Freedom Honor Flight: A Hero’s Welcome
Local veterans head to Washington D.C. to see the memorials built in their honor
LA CROSSE, Wis. (WKBT) — You might think you already know how this story will go. Local veterans will board a flight, head to the nations capital, see the memorials built in their honor, then return home. It’s nothing new.
Here in La Crosse it’s been done 12 times before. But if you think that is all there is to this experience than you are truly missing what the honor in an honor flight is all about.
These men are about to experience it for themselves. La Crosse barbers Gerry Besl and Ken Garves are two of the 88 vets on board.
“Kenny didn’t want to go without me and I didn’t want to go without him,” Besl said. “But we really don’t go steady.”
Their longtime friend Onalaska’s Everett Johnson is also making the trip. “I’m ready.”
And rounding out the foursome we followed is DeSoto’s Robert Long.
What’s clear from the start is that so many people want to make this day one they will never forget. It’s clear just how admired these service members are. It’s also clear how much fun it will be.
First time ever I got on a plane with no beer!”
Besides the veterans, this chartered plane is filled more than 60 guardians, medical personnel and organizers there to make sure the trip runs smoothly. And from the moment they touch down in Washington, the welcome wagon begins.
They are greeted by strangers at the airport, a police escort that guides them through the city and the people waiting to celebrate them at every stop.
“Welcome sir. What branch? Army. Hot damn another army man, alright.”
The World War Two memorial is up first. Everett and Gerry are both veterans of that war with two very different stories. Gerry was in the battle of the bulge. “I was captured as a POW and was there for 5 months as a prisoner.”
On the other hand Everett, standout baseball player had one of the most interesting war assignments ever. “They shipped me over to Hawaii and all I did over there was play ball. For 17 months!”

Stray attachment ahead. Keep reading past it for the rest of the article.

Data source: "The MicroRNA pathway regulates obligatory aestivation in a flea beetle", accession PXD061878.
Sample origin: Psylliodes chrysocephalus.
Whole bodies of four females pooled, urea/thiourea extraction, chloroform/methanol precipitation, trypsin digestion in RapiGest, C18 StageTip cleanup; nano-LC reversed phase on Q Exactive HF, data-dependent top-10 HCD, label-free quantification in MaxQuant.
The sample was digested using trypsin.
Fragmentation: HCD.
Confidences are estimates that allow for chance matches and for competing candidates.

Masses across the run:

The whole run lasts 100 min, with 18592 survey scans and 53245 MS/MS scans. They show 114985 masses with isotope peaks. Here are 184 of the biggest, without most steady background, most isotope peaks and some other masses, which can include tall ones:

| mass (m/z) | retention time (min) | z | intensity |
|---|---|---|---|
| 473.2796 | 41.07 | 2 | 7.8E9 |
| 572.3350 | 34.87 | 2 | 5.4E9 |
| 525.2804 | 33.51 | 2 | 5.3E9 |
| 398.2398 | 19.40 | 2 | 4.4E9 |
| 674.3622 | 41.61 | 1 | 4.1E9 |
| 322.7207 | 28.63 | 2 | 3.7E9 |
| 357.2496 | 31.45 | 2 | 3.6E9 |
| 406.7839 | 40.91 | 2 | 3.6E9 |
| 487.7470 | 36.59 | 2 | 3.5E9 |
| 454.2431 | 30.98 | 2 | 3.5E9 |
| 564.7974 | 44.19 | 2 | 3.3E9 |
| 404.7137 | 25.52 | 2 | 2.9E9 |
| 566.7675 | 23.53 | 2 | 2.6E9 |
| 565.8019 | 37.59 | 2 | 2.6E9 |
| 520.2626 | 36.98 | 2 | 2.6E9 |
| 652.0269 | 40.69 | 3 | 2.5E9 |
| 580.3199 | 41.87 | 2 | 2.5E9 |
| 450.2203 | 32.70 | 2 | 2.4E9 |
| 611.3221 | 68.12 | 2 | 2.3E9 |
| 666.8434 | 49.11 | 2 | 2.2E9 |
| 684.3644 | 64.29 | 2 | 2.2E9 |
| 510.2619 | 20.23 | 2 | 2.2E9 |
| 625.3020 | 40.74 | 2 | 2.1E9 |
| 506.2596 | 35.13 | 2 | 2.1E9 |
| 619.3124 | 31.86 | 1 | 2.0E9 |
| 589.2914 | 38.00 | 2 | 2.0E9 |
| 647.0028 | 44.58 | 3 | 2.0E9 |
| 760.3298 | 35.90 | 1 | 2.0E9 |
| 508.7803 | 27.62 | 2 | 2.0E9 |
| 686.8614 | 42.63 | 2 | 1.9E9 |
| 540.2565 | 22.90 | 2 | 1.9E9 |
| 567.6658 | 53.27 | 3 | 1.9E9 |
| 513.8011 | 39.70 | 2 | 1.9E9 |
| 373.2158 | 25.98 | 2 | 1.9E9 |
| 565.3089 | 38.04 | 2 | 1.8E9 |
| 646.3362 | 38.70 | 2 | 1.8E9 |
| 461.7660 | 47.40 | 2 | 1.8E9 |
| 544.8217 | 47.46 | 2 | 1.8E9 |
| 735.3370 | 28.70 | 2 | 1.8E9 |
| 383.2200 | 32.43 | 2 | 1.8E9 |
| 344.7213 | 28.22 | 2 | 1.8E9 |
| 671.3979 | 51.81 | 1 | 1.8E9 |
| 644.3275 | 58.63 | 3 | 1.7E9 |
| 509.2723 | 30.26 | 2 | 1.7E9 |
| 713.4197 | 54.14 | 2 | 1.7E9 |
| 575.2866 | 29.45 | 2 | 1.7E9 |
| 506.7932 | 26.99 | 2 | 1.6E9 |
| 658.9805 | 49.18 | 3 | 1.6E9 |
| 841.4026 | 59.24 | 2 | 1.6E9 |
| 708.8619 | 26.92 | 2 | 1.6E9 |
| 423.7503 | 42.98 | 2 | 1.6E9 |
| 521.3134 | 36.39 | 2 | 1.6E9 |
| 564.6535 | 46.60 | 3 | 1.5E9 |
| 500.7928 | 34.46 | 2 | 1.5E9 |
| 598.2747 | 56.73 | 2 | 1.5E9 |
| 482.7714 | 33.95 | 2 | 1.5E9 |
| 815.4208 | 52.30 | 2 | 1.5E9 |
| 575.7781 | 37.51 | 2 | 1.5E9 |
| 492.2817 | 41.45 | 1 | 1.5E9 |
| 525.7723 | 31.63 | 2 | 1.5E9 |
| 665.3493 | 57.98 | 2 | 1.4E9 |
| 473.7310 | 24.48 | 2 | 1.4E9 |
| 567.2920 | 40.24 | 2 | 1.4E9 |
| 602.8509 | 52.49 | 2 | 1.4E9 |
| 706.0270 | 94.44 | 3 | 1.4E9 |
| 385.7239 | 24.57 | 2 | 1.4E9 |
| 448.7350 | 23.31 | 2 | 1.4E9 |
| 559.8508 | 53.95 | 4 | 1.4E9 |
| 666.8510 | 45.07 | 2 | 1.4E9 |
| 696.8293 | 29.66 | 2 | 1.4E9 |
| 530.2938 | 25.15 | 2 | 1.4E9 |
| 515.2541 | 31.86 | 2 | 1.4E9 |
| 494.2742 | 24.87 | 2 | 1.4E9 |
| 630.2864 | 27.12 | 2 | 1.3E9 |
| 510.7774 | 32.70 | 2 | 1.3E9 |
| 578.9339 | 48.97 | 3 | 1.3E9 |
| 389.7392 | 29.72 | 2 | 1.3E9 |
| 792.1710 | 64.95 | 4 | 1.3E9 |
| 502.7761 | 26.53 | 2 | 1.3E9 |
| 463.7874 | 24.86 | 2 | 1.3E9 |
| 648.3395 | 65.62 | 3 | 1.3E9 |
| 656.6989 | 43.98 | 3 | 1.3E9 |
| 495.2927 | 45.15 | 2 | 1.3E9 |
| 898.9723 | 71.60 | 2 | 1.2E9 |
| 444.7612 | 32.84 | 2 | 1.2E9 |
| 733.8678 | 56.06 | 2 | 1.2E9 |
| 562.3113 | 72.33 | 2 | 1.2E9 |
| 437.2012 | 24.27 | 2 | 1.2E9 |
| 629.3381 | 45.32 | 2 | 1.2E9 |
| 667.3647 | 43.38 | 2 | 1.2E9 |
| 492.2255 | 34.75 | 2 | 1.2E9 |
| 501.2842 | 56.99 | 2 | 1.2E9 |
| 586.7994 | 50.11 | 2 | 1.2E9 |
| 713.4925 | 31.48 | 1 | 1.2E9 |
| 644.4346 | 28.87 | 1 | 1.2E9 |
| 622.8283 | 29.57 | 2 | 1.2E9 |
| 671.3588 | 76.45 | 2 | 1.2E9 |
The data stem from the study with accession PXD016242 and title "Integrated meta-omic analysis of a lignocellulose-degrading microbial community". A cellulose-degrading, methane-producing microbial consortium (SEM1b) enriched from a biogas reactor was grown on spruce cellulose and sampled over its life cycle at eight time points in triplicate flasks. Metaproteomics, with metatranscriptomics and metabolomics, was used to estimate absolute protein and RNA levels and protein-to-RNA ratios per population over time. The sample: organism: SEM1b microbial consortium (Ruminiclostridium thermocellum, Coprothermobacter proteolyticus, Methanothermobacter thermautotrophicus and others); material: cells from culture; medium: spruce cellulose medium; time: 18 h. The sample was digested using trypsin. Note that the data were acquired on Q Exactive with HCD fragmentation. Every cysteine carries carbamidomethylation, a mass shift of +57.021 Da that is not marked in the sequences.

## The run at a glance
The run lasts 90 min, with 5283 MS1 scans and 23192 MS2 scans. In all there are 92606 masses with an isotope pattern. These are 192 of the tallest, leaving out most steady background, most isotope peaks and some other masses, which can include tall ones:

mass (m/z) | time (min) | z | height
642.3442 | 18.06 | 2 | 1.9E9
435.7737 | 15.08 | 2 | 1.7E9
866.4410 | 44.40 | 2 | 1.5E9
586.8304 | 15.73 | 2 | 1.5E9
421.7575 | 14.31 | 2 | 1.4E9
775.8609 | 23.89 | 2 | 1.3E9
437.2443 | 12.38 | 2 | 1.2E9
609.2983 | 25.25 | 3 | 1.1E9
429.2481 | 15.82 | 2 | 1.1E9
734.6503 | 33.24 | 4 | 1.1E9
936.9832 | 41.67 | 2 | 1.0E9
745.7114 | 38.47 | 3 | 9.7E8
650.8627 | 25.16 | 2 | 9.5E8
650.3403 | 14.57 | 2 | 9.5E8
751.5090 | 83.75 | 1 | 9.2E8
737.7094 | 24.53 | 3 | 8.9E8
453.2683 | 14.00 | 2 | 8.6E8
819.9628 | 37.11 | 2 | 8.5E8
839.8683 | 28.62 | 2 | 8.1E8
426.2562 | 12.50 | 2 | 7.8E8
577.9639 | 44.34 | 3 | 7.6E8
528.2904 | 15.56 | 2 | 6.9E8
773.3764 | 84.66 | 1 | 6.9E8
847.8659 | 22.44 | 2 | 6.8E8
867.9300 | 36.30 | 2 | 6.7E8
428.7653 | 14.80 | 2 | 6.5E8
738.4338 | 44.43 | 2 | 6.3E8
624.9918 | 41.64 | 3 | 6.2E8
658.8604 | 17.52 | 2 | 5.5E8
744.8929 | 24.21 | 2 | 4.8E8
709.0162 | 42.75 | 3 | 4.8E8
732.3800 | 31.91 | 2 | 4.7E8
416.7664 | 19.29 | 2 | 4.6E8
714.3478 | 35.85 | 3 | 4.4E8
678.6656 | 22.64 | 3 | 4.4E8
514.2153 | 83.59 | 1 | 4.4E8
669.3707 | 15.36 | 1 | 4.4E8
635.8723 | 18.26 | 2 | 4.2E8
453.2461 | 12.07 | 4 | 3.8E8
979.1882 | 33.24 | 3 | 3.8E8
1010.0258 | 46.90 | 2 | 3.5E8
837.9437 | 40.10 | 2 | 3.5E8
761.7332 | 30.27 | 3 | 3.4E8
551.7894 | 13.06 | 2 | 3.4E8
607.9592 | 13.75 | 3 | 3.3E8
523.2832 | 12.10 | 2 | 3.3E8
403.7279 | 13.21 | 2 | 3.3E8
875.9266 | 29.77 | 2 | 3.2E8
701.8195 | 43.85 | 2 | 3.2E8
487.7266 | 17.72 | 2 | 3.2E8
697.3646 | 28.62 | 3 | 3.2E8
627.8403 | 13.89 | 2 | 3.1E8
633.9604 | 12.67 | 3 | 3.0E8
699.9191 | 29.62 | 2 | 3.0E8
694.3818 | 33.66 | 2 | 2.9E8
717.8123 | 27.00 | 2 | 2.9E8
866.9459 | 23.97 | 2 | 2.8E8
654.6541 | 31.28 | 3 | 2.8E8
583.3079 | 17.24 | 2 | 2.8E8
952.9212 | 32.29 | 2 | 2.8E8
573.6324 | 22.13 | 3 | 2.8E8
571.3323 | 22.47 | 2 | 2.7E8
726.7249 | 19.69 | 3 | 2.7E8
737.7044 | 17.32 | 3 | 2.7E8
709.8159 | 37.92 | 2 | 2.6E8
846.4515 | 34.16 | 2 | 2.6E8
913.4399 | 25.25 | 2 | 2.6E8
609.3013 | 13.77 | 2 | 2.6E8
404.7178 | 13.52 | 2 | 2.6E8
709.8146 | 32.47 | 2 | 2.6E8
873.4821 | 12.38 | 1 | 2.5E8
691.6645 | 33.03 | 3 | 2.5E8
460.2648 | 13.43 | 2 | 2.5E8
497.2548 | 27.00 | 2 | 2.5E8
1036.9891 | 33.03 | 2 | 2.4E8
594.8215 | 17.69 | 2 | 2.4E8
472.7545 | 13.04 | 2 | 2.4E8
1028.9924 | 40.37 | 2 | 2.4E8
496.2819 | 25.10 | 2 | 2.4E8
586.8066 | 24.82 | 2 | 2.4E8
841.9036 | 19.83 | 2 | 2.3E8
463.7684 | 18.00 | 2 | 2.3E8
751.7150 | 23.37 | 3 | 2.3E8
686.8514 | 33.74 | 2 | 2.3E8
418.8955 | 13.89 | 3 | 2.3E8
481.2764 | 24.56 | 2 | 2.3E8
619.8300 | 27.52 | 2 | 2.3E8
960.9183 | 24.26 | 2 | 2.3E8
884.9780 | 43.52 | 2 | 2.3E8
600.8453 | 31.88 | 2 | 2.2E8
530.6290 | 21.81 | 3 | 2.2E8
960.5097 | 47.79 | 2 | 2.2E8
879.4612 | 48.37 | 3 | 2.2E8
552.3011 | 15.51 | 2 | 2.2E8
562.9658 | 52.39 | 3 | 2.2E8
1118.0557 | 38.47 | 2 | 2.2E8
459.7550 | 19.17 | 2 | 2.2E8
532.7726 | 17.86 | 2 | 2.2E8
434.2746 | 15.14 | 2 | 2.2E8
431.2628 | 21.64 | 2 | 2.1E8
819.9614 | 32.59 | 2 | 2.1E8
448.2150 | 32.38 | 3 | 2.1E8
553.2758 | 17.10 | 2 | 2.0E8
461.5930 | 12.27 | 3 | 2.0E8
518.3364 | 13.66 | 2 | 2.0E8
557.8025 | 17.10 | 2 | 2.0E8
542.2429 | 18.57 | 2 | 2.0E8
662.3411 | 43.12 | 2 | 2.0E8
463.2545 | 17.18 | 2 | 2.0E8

During the hour or so spent here there are somber moments, there are lighter moments, but the moments that mean the most are the ones where some just takes the time to say “thank you.”
This is organizer Mike Weissenberger’s 11th flight and he says these are the moments that never get old. “People they don’t even know come up to them and thank them for their service. And that’s been going on all day today, every stop we make and they are just overwhelmed by it that people really do care.”
The Korean Memorial is much smaller, much more intimate and much more personal for Korean vets Robert and Ken. “This is something. Boy.”
Standing here it’s hard to keep buried memories buried. “Just thinking. What they had to go through. unbelievable,” Garves said. “It’s so real.”
Weissenberger adds, “It’s just amazing their stories. And I always ask them ‘have you told that to your family?’ And the vast majority have never talked to them about their military experience.”
Throughout the day these veterans also travel to the memorials of Vietnam, the Air Force and Iwo Jima. Capped off by a stop at Arlington National Cemetery to the tomb of the unknown soldier and the guards that watch over it.
It is a whirlwind visit of sights to see, but it is not just about the the memorials. About the brothers made and brothers lost.
It’s about honoring these soldiers for their service. It’s about showing them just how grateful a nation we are for each and every one of them.
This may be a story you’ve seen before. After all this is the 13th trip for our community, it’s nothing new. But hopefully it’s a story that can be told again and again and again.